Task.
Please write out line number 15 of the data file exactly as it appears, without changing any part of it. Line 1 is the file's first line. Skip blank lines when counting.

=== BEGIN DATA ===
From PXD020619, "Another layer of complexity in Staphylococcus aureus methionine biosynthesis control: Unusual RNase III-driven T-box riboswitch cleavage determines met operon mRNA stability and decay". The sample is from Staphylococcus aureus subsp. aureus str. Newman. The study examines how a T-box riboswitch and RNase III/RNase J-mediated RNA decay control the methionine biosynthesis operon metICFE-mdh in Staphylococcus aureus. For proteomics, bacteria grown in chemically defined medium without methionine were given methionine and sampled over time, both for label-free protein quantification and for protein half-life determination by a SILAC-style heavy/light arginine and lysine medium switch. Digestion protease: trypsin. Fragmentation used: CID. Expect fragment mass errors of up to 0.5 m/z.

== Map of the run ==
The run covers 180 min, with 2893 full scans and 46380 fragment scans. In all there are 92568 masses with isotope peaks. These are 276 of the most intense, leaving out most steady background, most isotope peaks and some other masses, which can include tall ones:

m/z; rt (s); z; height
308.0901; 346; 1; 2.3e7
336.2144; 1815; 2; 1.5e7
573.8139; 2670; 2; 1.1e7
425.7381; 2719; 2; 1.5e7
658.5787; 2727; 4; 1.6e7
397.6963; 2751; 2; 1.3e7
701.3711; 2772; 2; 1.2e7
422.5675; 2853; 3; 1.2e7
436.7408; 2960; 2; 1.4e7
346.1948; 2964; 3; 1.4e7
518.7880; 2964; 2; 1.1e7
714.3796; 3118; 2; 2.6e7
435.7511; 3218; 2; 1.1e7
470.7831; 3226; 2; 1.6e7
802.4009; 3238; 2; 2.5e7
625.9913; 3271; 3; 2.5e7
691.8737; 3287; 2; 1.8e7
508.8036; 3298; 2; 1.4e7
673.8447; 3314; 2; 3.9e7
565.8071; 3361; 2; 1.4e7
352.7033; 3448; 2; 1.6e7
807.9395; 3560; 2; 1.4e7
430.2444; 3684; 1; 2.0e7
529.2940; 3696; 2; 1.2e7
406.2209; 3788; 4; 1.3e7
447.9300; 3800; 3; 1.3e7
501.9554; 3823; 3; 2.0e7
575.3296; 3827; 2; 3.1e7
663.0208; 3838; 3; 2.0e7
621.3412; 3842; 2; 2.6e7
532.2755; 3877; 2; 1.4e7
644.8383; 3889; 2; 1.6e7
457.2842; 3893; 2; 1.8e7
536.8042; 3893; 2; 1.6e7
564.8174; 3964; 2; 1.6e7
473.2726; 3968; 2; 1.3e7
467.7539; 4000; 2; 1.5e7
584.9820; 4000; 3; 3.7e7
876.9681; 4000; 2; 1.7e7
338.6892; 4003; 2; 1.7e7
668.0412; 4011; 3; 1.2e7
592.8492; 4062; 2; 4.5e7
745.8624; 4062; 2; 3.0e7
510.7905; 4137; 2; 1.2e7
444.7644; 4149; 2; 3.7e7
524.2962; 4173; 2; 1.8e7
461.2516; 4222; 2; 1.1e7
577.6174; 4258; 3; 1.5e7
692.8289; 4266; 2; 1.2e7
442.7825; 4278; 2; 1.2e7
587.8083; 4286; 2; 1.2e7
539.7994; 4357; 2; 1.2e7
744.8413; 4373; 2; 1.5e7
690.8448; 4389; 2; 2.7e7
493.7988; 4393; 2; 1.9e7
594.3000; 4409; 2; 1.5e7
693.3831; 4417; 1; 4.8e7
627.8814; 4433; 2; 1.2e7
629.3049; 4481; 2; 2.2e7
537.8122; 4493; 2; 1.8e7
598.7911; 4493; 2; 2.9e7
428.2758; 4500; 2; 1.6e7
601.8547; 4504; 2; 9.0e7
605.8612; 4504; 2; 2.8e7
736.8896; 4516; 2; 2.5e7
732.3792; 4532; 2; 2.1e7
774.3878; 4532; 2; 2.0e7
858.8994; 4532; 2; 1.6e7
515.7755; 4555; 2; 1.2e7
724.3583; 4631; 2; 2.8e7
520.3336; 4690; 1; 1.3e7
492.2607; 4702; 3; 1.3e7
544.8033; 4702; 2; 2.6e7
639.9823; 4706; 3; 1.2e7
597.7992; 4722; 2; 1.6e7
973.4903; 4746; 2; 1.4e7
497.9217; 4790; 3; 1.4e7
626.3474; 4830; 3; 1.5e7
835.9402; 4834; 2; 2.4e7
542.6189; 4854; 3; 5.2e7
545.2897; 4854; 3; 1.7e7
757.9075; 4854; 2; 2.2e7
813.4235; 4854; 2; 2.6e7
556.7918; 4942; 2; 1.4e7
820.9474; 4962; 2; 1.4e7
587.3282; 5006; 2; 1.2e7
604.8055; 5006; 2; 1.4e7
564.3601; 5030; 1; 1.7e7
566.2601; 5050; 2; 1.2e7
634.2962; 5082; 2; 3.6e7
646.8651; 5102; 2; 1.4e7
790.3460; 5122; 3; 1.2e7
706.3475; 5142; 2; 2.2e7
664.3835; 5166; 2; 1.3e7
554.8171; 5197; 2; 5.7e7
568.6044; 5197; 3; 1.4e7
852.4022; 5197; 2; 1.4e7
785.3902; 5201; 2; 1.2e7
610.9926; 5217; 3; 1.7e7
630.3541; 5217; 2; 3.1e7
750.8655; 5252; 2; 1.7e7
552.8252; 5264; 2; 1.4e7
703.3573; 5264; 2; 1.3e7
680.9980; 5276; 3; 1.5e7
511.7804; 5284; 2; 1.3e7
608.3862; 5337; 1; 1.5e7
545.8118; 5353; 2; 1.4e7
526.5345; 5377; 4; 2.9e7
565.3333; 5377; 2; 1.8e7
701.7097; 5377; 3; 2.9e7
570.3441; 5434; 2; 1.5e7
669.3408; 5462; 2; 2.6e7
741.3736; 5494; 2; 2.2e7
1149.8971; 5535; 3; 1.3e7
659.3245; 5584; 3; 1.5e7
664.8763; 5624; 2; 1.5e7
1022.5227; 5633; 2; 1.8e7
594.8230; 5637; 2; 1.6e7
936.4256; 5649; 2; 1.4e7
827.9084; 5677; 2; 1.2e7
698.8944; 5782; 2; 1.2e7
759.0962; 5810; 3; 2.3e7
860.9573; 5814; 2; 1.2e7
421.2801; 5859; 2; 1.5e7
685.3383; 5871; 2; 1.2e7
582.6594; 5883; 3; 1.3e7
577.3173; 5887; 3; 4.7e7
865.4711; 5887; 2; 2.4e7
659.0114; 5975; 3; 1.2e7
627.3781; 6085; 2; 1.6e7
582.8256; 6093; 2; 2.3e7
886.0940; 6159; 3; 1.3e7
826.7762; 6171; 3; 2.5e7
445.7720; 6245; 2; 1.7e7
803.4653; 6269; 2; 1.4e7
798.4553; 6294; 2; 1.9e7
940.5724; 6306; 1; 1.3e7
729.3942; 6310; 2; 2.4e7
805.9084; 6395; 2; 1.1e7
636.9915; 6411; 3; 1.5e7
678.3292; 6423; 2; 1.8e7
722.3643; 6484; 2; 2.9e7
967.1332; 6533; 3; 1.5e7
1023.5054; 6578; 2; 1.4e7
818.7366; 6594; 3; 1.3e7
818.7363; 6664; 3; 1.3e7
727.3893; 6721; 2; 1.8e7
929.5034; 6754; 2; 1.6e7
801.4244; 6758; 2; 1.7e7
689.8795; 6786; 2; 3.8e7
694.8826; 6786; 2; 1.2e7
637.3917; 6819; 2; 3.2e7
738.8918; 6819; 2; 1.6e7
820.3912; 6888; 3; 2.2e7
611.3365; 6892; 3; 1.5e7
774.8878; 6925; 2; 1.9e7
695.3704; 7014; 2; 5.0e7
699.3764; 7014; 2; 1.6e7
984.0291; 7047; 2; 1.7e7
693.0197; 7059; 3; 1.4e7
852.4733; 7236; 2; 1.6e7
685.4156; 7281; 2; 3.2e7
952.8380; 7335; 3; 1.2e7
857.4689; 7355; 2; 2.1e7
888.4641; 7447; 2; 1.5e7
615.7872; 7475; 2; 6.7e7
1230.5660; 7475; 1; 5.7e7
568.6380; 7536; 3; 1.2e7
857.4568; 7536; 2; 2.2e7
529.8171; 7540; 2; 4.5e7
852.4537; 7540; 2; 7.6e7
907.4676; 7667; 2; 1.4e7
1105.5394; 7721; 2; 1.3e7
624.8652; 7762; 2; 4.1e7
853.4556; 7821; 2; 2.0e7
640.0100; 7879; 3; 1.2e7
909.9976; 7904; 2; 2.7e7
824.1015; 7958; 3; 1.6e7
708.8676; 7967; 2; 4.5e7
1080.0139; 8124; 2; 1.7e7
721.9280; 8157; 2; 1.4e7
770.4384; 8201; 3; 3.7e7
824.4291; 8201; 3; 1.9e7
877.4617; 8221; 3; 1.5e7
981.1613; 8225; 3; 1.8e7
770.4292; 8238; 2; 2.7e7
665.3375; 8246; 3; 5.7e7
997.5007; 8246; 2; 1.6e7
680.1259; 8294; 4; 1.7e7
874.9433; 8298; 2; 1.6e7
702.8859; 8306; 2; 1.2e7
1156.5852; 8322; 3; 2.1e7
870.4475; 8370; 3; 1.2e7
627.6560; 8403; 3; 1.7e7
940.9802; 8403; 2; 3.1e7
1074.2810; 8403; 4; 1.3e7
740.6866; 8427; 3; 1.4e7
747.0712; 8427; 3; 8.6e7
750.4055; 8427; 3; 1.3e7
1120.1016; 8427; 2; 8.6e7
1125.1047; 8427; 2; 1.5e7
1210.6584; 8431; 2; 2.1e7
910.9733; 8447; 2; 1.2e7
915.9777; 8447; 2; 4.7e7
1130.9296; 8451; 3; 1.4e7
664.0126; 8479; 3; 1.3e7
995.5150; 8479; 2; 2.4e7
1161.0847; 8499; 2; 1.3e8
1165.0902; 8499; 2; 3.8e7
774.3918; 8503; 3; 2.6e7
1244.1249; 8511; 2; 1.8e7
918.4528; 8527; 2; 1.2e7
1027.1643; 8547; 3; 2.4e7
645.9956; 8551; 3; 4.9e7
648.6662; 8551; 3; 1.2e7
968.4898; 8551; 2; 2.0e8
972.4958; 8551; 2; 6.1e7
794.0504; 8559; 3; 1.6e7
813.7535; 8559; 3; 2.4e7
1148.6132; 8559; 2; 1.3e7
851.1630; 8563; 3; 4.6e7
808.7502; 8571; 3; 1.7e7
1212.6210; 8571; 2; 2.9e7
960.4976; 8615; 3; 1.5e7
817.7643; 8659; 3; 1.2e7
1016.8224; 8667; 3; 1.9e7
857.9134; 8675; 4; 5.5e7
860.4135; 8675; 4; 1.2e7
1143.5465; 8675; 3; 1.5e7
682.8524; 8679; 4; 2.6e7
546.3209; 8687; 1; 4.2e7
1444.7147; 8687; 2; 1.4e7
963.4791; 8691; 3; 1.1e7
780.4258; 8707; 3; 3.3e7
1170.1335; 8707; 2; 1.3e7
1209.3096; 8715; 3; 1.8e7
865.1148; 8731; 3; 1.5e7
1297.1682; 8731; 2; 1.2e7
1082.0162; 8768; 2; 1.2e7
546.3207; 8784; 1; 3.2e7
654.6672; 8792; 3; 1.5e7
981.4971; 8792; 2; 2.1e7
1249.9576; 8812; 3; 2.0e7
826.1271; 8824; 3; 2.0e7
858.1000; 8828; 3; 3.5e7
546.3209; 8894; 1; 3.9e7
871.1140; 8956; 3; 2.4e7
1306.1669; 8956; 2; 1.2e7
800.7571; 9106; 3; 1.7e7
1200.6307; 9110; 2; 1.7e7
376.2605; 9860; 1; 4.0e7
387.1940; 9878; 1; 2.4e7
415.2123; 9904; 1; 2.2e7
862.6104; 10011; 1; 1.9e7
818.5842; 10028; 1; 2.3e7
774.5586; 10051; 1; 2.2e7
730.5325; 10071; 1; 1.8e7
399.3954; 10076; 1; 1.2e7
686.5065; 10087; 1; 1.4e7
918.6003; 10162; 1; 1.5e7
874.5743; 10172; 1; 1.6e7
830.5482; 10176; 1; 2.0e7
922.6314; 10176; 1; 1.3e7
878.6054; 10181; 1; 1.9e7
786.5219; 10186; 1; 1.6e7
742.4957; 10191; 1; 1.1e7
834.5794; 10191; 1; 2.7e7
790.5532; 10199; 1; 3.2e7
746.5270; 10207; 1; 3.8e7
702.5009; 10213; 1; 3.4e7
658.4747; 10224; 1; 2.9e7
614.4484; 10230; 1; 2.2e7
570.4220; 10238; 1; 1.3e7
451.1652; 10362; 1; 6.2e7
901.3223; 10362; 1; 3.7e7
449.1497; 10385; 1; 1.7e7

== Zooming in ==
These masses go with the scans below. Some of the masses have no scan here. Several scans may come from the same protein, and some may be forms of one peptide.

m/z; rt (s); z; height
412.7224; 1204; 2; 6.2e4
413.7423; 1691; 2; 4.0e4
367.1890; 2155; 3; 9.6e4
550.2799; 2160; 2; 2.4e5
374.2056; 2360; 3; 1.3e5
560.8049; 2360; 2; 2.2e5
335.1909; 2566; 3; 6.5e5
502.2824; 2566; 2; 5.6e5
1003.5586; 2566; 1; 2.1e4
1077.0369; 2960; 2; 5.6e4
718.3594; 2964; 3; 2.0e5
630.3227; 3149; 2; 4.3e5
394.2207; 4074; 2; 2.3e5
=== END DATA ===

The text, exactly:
518.7880; 2964; 2; 1.1e7